Socializing and emotional arousal : an analysis using biological signals and self-reported surveys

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Zhang, Amy, M.A.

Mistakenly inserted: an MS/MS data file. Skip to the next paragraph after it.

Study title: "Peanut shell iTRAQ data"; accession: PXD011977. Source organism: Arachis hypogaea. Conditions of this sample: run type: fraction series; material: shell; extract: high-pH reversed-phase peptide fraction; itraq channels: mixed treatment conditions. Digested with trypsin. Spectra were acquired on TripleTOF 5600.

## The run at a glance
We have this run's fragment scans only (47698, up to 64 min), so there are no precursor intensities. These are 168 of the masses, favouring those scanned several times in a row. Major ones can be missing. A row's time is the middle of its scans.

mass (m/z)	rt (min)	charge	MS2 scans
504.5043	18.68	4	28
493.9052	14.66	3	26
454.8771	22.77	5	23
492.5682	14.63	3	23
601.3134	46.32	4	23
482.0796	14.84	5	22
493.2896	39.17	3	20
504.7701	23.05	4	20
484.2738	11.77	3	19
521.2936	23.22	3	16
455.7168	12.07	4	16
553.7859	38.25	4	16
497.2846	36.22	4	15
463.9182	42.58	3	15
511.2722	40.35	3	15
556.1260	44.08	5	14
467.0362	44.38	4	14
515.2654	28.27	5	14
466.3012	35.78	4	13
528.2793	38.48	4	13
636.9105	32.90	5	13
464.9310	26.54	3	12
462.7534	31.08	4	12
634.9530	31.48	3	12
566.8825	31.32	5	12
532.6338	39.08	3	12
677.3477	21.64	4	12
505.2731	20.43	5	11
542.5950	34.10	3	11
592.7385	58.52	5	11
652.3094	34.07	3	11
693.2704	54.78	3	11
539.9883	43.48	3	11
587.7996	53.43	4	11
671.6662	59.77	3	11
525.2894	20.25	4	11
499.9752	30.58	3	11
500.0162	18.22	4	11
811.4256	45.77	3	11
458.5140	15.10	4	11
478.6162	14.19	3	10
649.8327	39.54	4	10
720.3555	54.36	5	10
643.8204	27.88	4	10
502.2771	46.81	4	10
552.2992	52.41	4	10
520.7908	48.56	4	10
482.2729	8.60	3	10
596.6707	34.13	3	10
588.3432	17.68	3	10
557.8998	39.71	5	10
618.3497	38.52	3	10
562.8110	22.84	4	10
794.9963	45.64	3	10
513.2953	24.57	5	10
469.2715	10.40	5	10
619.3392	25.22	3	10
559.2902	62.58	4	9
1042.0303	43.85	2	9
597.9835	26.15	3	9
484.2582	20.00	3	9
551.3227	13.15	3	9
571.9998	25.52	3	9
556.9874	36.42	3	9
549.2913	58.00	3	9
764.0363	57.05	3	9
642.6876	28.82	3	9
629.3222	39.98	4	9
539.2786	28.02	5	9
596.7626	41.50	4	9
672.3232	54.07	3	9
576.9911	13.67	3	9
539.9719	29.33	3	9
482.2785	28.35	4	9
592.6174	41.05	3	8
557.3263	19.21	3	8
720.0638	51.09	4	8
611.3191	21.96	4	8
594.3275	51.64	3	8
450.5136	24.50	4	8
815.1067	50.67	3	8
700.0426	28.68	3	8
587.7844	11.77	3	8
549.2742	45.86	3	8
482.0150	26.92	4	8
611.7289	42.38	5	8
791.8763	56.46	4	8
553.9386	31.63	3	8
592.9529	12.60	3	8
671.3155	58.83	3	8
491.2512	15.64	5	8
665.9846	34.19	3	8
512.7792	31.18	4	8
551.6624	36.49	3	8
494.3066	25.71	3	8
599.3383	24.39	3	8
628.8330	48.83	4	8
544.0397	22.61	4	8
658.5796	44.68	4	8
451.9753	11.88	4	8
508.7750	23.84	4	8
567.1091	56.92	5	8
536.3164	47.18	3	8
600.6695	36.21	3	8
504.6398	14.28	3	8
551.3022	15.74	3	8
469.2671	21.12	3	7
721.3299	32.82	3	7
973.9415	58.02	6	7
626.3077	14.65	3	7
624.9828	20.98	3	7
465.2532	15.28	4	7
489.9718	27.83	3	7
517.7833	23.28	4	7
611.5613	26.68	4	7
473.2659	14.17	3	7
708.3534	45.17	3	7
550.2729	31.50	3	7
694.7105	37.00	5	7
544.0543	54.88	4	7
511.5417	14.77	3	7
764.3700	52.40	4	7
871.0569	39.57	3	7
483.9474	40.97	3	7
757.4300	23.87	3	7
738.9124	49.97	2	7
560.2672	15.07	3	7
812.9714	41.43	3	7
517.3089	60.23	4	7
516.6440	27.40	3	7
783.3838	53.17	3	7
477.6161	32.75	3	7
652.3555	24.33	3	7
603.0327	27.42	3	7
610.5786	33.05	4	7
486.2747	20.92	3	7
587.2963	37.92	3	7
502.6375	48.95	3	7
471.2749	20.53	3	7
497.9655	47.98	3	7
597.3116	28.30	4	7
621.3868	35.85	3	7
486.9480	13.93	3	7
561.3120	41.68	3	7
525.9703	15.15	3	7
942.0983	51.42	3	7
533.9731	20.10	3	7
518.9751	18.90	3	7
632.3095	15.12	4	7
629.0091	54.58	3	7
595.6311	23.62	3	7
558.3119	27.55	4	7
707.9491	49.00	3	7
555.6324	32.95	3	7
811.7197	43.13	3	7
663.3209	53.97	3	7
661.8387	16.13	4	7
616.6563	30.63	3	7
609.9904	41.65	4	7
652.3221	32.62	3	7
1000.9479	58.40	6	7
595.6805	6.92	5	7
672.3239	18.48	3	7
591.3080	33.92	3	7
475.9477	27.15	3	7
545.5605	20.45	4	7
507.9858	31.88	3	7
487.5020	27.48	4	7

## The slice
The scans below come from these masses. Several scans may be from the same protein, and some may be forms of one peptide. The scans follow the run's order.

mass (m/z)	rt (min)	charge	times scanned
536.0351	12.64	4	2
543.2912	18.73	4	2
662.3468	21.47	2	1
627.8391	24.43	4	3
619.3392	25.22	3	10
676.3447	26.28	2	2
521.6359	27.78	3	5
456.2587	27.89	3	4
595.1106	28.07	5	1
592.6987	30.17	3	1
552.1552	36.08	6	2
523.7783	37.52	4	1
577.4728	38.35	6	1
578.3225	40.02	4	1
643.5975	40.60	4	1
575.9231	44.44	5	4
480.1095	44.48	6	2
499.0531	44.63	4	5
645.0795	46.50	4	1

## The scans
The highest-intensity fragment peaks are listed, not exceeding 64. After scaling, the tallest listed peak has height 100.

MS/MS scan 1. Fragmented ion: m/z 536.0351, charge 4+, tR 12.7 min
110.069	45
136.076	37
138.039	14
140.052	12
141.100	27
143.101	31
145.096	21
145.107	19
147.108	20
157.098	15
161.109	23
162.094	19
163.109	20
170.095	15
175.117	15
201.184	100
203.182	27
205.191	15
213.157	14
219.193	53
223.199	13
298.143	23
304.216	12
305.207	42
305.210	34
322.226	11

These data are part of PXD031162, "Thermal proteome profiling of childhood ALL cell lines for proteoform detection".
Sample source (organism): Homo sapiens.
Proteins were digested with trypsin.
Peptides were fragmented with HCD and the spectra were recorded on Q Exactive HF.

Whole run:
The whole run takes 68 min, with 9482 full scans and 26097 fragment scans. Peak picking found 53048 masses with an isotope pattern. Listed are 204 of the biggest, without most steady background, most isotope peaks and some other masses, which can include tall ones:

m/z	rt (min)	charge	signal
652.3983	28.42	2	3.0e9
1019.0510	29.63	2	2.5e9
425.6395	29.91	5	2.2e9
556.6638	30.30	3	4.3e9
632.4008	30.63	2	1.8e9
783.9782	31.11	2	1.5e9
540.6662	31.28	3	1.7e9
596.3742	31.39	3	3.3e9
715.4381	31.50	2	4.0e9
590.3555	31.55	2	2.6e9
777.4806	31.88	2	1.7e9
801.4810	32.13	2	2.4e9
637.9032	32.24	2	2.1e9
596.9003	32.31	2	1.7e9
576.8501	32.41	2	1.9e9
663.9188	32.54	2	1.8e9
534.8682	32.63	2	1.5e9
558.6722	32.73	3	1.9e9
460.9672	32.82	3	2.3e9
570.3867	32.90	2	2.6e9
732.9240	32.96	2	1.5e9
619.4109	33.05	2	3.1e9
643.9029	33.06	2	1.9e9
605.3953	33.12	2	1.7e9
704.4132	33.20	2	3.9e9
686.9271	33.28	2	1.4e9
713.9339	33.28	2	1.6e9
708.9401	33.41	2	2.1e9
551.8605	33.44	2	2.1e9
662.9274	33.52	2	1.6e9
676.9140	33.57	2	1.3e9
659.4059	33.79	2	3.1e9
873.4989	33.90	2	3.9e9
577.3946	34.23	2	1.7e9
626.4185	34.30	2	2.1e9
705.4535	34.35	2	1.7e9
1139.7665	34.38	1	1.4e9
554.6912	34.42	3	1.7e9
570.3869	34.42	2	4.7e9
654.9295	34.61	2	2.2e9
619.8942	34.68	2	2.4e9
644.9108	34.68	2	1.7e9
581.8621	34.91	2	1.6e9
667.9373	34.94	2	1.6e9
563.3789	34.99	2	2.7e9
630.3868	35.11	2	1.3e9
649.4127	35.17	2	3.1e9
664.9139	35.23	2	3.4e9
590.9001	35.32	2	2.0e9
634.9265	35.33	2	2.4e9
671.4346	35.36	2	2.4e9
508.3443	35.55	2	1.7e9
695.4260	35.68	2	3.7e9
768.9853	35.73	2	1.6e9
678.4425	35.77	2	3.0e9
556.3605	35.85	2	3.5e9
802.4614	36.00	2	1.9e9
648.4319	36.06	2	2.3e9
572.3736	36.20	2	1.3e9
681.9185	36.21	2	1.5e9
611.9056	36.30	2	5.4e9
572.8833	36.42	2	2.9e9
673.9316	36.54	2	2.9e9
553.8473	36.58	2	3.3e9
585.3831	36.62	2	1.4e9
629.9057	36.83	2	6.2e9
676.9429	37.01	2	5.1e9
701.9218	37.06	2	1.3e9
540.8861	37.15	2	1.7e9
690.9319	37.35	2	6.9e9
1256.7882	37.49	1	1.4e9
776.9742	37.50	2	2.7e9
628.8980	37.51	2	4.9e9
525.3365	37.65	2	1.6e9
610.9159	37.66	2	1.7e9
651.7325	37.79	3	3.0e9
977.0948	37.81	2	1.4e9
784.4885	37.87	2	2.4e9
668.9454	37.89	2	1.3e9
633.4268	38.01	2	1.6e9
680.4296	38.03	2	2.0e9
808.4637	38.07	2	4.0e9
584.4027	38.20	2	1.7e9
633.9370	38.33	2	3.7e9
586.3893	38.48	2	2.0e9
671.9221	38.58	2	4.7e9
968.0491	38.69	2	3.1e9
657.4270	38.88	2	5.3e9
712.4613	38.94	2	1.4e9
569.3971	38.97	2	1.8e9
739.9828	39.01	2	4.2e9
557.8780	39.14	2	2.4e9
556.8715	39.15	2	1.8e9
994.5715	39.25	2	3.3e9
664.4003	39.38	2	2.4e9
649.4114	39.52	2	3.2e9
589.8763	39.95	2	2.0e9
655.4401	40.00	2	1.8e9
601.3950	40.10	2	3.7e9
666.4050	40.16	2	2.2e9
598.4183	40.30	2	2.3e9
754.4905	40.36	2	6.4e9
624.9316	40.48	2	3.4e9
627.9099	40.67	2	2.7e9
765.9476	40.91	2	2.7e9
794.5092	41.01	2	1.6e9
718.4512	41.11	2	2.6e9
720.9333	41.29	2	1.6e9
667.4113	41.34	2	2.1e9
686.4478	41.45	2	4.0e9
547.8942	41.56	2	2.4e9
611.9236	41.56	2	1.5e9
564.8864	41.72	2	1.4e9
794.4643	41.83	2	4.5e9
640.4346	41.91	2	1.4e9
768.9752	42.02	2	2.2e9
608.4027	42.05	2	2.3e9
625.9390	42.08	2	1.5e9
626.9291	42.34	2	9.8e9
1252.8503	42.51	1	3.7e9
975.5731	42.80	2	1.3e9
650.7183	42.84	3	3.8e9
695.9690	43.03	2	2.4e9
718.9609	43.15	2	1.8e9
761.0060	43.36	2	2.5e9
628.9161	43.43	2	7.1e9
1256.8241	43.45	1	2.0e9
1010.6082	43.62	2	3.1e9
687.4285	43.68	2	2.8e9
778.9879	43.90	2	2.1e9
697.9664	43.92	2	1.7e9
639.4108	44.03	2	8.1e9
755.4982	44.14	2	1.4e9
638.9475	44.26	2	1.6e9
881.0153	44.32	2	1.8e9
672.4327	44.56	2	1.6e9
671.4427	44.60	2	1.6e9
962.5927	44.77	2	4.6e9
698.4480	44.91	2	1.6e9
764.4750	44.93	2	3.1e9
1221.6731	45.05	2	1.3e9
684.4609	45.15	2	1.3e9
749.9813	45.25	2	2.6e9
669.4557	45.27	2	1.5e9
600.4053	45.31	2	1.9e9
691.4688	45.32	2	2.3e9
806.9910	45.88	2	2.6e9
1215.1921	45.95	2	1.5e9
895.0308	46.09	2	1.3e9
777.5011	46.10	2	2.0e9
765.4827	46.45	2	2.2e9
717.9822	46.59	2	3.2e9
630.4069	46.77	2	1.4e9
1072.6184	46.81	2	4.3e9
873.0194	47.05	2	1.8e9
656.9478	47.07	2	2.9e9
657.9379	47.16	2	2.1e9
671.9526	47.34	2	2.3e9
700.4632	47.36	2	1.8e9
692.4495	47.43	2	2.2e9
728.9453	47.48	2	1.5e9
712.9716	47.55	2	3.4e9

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Emotions, and emotional responses, are fundamental to human growth and development. Considering how feeling both positively and negatively can lead to increased risk-taking behavior, it is important to consider the effects of friendship on emotional arousal. This study uses a novel technique of continuously measured electrodermal activity (EDA) signals, a sympathetic nervous system measure of emotional arousal, in conjunction with self-reported survey data to examine how social friendships impact emotional arousal. Furthermore, the study examines how socializing impacts positive and negative affect in self-reported social situations. Results show that socializing, in particular with groups of friends, results in more positive affect and is associated with increased emotional arousal, when compared to not socializing. The association is particularly salient when respondents also report feeling positive. This work makes a contribution to the emerging literature on how biosignal collection can be a way to distinctly measure the effects of social experiences on physical health.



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